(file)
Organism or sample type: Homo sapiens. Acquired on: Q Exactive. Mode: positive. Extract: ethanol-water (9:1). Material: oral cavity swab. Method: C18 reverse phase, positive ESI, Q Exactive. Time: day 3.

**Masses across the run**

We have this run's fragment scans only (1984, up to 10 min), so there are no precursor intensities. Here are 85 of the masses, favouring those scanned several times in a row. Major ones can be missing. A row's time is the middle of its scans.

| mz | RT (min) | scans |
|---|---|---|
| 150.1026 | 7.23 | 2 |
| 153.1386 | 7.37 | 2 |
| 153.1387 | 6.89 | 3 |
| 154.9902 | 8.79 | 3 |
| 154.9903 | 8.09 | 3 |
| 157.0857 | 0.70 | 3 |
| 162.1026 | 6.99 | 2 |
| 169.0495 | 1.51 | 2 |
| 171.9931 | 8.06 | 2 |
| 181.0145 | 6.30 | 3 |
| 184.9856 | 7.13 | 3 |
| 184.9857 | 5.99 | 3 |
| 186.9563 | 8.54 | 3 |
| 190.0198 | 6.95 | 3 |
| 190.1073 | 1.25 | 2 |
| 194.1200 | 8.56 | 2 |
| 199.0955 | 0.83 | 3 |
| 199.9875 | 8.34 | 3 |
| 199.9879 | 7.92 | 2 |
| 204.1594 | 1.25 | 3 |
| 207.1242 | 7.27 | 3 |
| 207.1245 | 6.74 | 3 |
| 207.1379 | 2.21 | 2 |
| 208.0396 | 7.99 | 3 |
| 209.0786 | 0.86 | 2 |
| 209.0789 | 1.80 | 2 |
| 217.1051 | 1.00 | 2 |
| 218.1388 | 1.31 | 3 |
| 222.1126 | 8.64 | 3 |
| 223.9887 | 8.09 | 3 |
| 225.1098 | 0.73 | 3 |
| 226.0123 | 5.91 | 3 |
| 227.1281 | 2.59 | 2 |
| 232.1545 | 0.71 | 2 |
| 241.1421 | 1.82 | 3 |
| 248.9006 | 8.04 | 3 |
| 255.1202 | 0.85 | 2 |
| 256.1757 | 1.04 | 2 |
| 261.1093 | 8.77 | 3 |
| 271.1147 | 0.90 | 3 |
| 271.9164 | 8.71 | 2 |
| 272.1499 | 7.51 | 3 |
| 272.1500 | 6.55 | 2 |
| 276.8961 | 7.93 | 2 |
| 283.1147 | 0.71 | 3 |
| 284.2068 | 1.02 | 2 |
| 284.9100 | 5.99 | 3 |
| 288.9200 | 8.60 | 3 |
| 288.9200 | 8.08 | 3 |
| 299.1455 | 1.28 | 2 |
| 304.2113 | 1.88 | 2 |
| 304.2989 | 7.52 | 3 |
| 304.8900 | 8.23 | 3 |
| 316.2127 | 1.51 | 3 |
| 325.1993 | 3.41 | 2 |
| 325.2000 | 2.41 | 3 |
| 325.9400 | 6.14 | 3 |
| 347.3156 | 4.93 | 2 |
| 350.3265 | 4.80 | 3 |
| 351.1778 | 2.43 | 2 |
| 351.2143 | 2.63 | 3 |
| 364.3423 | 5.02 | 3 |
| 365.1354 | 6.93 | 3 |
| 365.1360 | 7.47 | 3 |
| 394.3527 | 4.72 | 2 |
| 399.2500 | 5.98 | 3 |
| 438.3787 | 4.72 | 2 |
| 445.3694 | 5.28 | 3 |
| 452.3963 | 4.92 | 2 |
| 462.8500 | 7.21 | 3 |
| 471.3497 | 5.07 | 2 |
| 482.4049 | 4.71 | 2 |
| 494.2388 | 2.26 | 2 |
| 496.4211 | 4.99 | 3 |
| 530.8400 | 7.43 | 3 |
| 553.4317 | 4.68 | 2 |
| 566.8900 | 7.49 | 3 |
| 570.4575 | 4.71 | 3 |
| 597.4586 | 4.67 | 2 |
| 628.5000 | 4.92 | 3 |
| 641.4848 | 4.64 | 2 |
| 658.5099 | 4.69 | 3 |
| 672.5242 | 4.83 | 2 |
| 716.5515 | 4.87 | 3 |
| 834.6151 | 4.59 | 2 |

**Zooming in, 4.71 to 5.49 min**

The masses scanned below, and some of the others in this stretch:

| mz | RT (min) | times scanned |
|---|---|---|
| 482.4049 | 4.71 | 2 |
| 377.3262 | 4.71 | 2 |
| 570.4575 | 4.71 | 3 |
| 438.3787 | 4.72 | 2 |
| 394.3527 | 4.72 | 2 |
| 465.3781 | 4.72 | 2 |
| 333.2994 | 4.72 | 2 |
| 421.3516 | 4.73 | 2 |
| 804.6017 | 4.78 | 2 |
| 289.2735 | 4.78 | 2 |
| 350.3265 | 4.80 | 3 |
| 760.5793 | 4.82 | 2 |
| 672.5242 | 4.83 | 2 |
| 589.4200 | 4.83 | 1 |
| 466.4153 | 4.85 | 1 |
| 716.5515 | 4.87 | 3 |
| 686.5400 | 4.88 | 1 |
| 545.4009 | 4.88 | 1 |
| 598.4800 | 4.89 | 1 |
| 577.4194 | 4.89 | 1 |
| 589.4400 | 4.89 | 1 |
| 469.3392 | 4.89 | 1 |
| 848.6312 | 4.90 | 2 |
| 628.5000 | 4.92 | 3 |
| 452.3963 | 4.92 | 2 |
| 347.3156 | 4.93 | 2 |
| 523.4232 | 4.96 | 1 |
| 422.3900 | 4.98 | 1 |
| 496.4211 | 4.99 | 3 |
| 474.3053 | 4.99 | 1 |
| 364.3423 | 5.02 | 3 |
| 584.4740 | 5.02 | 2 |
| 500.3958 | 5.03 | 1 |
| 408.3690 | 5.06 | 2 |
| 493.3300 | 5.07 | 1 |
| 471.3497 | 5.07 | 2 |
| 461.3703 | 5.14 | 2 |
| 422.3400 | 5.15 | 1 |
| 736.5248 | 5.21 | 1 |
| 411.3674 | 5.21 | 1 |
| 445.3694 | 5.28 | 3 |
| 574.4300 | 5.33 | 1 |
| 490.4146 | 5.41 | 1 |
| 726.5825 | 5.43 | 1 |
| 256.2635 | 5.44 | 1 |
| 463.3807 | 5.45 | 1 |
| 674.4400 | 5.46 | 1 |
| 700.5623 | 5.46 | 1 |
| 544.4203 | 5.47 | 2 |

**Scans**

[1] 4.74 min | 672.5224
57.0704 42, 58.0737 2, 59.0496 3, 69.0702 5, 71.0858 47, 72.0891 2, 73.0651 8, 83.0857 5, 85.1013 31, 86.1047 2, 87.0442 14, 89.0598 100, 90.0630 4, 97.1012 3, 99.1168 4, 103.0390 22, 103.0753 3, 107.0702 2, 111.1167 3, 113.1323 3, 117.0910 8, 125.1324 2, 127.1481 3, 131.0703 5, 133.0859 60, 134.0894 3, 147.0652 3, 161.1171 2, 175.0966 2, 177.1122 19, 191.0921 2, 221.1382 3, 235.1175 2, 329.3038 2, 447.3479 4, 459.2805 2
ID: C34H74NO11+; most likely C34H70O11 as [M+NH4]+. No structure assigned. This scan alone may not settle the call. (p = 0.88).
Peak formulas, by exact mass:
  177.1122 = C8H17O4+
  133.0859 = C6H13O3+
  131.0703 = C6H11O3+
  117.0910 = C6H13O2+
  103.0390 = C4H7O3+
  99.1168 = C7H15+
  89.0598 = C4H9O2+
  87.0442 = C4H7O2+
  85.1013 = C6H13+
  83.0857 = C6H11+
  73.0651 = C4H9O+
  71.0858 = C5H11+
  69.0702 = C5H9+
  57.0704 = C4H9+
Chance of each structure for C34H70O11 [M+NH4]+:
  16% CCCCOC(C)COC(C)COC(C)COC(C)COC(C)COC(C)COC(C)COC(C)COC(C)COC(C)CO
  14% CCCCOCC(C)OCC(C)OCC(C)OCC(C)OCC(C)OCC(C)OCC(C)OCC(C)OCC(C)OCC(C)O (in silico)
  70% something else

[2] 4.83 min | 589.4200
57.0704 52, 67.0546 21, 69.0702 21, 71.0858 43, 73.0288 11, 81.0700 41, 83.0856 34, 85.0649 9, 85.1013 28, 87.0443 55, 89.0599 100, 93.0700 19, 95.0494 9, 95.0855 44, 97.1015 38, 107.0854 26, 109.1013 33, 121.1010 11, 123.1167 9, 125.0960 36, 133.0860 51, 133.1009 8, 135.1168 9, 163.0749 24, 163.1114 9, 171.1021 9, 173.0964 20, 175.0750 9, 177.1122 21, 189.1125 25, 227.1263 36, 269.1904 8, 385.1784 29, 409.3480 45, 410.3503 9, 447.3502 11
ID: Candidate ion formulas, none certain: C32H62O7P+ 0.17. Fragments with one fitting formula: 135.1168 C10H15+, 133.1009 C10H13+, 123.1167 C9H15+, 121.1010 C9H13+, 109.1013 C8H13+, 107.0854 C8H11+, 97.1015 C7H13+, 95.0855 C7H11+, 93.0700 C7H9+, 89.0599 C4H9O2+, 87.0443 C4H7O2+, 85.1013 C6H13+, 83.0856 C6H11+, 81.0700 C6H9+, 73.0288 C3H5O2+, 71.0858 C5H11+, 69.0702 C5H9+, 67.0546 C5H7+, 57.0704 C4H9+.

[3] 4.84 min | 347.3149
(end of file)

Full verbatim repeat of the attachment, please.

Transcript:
Organism or sample type: Homo sapiens. Acquired on: Q Exactive. Mode: positive. Extract: ethanol-water (9:1). Material: oral cavity swab. Method: C18 reverse phase, positive ESI, Q Exactive. Time: day 3.

**Masses across the run**

We have this run's fragment scans only (1984, up to 10 min), so there are no precursor intensities. Here are 85 of the masses, favouring those scanned several times in a row. Major ones can be missing. A row's time is the middle of its scans.

| mz | RT (min) | scans |
|---|---|---|
| 150.1026 | 7.23 | 2 |
| 153.1386 | 7.37 | 2 |
| 153.1387 | 6.89 | 3 |
| 154.9902 | 8.79 | 3 |
| 154.9903 | 8.09 | 3 |
| 157.0857 | 0.70 | 3 |
| 162.1026 | 6.99 | 2 |
| 169.0495 | 1.51 | 2 |
| 171.9931 | 8.06 | 2 |
| 181.0145 | 6.30 | 3 |
| 184.9856 | 7.13 | 3 |
| 184.9857 | 5.99 | 3 |
| 186.9563 | 8.54 | 3 |
| 190.0198 | 6.95 | 3 |
| 190.1073 | 1.25 | 2 |
| 194.1200 | 8.56 | 2 |
| 199.0955 | 0.83 | 3 |
| 199.9875 | 8.34 | 3 |
| 199.9879 | 7.92 | 2 |
| 204.1594 | 1.25 | 3 |
| 207.1242 | 7.27 | 3 |
| 207.1245 | 6.74 | 3 |
| 207.1379 | 2.21 | 2 |
| 208.0396 | 7.99 | 3 |
| 209.0786 | 0.86 | 2 |
| 209.0789 | 1.80 | 2 |
| 217.1051 | 1.00 | 2 |
| 218.1388 | 1.31 | 3 |
| 222.1126 | 8.64 | 3 |
| 223.9887 | 8.09 | 3 |
| 225.1098 | 0.73 | 3 |
| 226.0123 | 5.91 | 3 |
| 227.1281 | 2.59 | 2 |
| 232.1545 | 0.71 | 2 |
| 241.1421 | 1.82 | 3 |
| 248.9006 | 8.04 | 3 |
| 255.1202 | 0.85 | 2 |
| 256.1757 | 1.04 | 2 |
| 261.1093 | 8.77 | 3 |
| 271.1147 | 0.90 | 3 |
| 271.9164 | 8.71 | 2 |
| 272.1499 | 7.51 | 3 |
| 272.1500 | 6.55 | 2 |
| 276.8961 | 7.93 | 2 |
| 283.1147 | 0.71 | 3 |
| 284.2068 | 1.02 | 2 |
| 284.9100 | 5.99 | 3 |
| 288.9200 | 8.60 | 3 |
| 288.9200 | 8.08 | 3 |
| 299.1455 | 1.28 | 2 |
| 304.2113 | 1.88 | 2 |
| 304.2989 | 7.52 | 3 |
| 304.8900 | 8.23 | 3 |
| 316.2127 | 1.51 | 3 |
| 325.1993 | 3.41 | 2 |
| 325.2000 | 2.41 | 3 |
| 325.9400 | 6.14 | 3 |
| 347.3156 | 4.93 | 2 |
| 350.3265 | 4.80 | 3 |
| 351.1778 | 2.43 | 2 |
| 351.2143 | 2.63 | 3 |
| 364.3423 | 5.02 | 3 |
| 365.1354 | 6.93 | 3 |
| 365.1360 | 7.47 | 3 |
| 394.3527 | 4.72 | 2 |
| 399.2500 | 5.98 | 3 |
| 438.3787 | 4.72 | 2 |
| 445.3694 | 5.28 | 3 |
| 452.3963 | 4.92 | 2 |
| 462.8500 | 7.21 | 3 |
| 471.3497 | 5.07 | 2 |
| 482.4049 | 4.71 | 2 |
| 494.2388 | 2.26 | 2 |
| 496.4211 | 4.99 | 3 |
| 530.8400 | 7.43 | 3 |
| 553.4317 | 4.68 | 2 |
| 566.8900 | 7.49 | 3 |
| 570.4575 | 4.71 | 3 |
| 597.4586 | 4.67 | 2 |
| 628.5000 | 4.92 | 3 |
| 641.4848 | 4.64 | 2 |
| 658.5099 | 4.69 | 3 |
| 672.5242 | 4.83 | 2 |
| 716.5515 | 4.87 | 3 |
| 834.6151 | 4.59 | 2 |

**Zooming in, 4.71 to 5.49 min**

The masses scanned below, and some of the others in this stretch:

| mz | RT (min) | times scanned |
|---|---|---|
| 482.4049 | 4.71 | 2 |
| 377.3262 | 4.71 | 2 |
| 570.4575 | 4.71 | 3 |
| 438.3787 | 4.72 | 2 |
| 394.3527 | 4.72 | 2 |
| 465.3781 | 4.72 | 2 |
| 333.2994 | 4.72 | 2 |
| 421.3516 | 4.73 | 2 |
| 804.6017 | 4.78 | 2 |
| 289.2735 | 4.78 | 2 |
| 350.3265 | 4.80 | 3 |
| 760.5793 | 4.82 | 2 |
| 672.5242 | 4.83 | 2 |
| 589.4200 | 4.83 | 1 |
| 466.4153 | 4.85 | 1 |
| 716.5515 | 4.87 | 3 |
| 686.5400 | 4.88 | 1 |
| 545.4009 | 4.88 | 1 |
| 598.4800 | 4.89 | 1 |
| 577.4194 | 4.89 | 1 |
| 589.4400 | 4.89 | 1 |
| 469.3392 | 4.89 | 1 |
| 848.6312 | 4.90 | 2 |
| 628.5000 | 4.92 | 3 |
| 452.3963 | 4.92 | 2 |
| 347.3156 | 4.93 | 2 |
| 523.4232 | 4.96 | 1 |
| 422.3900 | 4.98 | 1 |
| 496.4211 | 4.99 | 3 |
| 474.3053 | 4.99 | 1 |
| 364.3423 | 5.02 | 3 |
| 584.4740 | 5.02 | 2 |
| 500.3958 | 5.03 | 1 |
| 408.3690 | 5.06 | 2 |
| 493.3300 | 5.07 | 1 |
| 471.3497 | 5.07 | 2 |
| 461.3703 | 5.14 | 2 |
| 422.3400 | 5.15 | 1 |
| 736.5248 | 5.21 | 1 |
| 411.3674 | 5.21 | 1 |
| 445.3694 | 5.28 | 3 |
| 574.4300 | 5.33 | 1 |
| 490.4146 | 5.41 | 1 |
| 726.5825 | 5.43 | 1 |
| 256.2635 | 5.44 | 1 |
| 463.3807 | 5.45 | 1 |
| 674.4400 | 5.46 | 1 |
| 700.5623 | 5.46 | 1 |
| 544.4203 | 5.47 | 2 |

**Scans**

[1] 4.74 min | 672.5224
57.0704 42, 58.0737 2, 59.0496 3, 69.0702 5, 71.0858 47, 72.0891 2, 73.0651 8, 83.0857 5, 85.1013 31, 86.1047 2, 87.0442 14, 89.0598 100, 90.0630 4, 97.1012 3, 99.1168 4, 103.0390 22, 103.0753 3, 107.0702 2, 111.1167 3, 113.1323 3, 117.0910 8, 125.1324 2, 127.1481 3, 131.0703 5, 133.0859 60, 134.0894 3, 147.0652 3, 161.1171 2, 175.0966 2, 177.1122 19, 191.0921 2, 221.1382 3, 235.1175 2, 329.3038 2, 447.3479 4, 459.2805 2
ID: C34H74NO11+; most likely C34H70O11 as [M+NH4]+. No structure assigned. This scan alone may not settle the call. (p = 0.88).
Peak formulas, by exact mass:
  177.1122 = C8H17O4+
  133.0859 = C6H13O3+
  131.0703 = C6H11O3+
  117.0910 = C6H13O2+
  103.0390 = C4H7O3+
  99.1168 = C7H15+
  89.0598 = C4H9O2+
  87.0442 = C4H7O2+
  85.1013 = C6H13+
  83.0857 = C6H11+
  73.0651 = C4H9O+
  71.0858 = C5H11+
  69.0702 = C5H9+
  57.0704 = C4H9+
Chance of each structure for C34H70O11 [M+NH4]+:
  16% CCCCOC(C)COC(C)COC(C)COC(C)COC(C)COC(C)COC(C)COC(C)COC(C)COC(C)CO
  14% CCCCOCC(C)OCC(C)OCC(C)OCC(C)OCC(C)OCC(C)OCC(C)OCC(C)OCC(C)OCC(C)O (in silico)
  70% something else

[2] 4.83 min | 589.4200
57.0704 52, 67.0546 21, 69.0702 21, 71.0858 43, 73.0288 11, 81.0700 41, 83.0856 34, 85.0649 9, 85.1013 28, 87.0443 55, 89.0599 100, 93.0700 19, 95.0494 9, 95.0855 44, 97.1015 38, 107.0854 26, 109.1013 33, 121.1010 11, 123.1167 9, 125.0960 36, 133.0860 51, 133.1009 8, 135.1168 9, 163.0749 24, 163.1114 9, 171.1021 9, 173.0964 20, 175.0750 9, 177.1122 21, 189.1125 25, 227.1263 36, 269.1904 8, 385.1784 29, 409.3480 45, 410.3503 9, 447.3502 11
ID: Candidate ion formulas, none certain: C32H62O7P+ 0.17. Fragments with one fitting formula: 135.1168 C10H15+, 133.1009 C10H13+, 123.1167 C9H15+, 121.1010 C9H13+, 109.1013 C8H13+, 107.0854 C8H11+, 97.1015 C7H13+, 95.0855 C7H11+, 93.0700 C7H9+, 89.0599 C4H9O2+, 87.0443 C4H7O2+, 85.1013 C6H13+, 83.0856 C6H11+, 81.0700 C6H9+, 73.0288 C3H5O2+, 71.0858 C5H11+, 69.0702 C5H9+, 67.0546 C5H7+, 57.0704 C4H9+.

[3] 4.84 min | 347.3149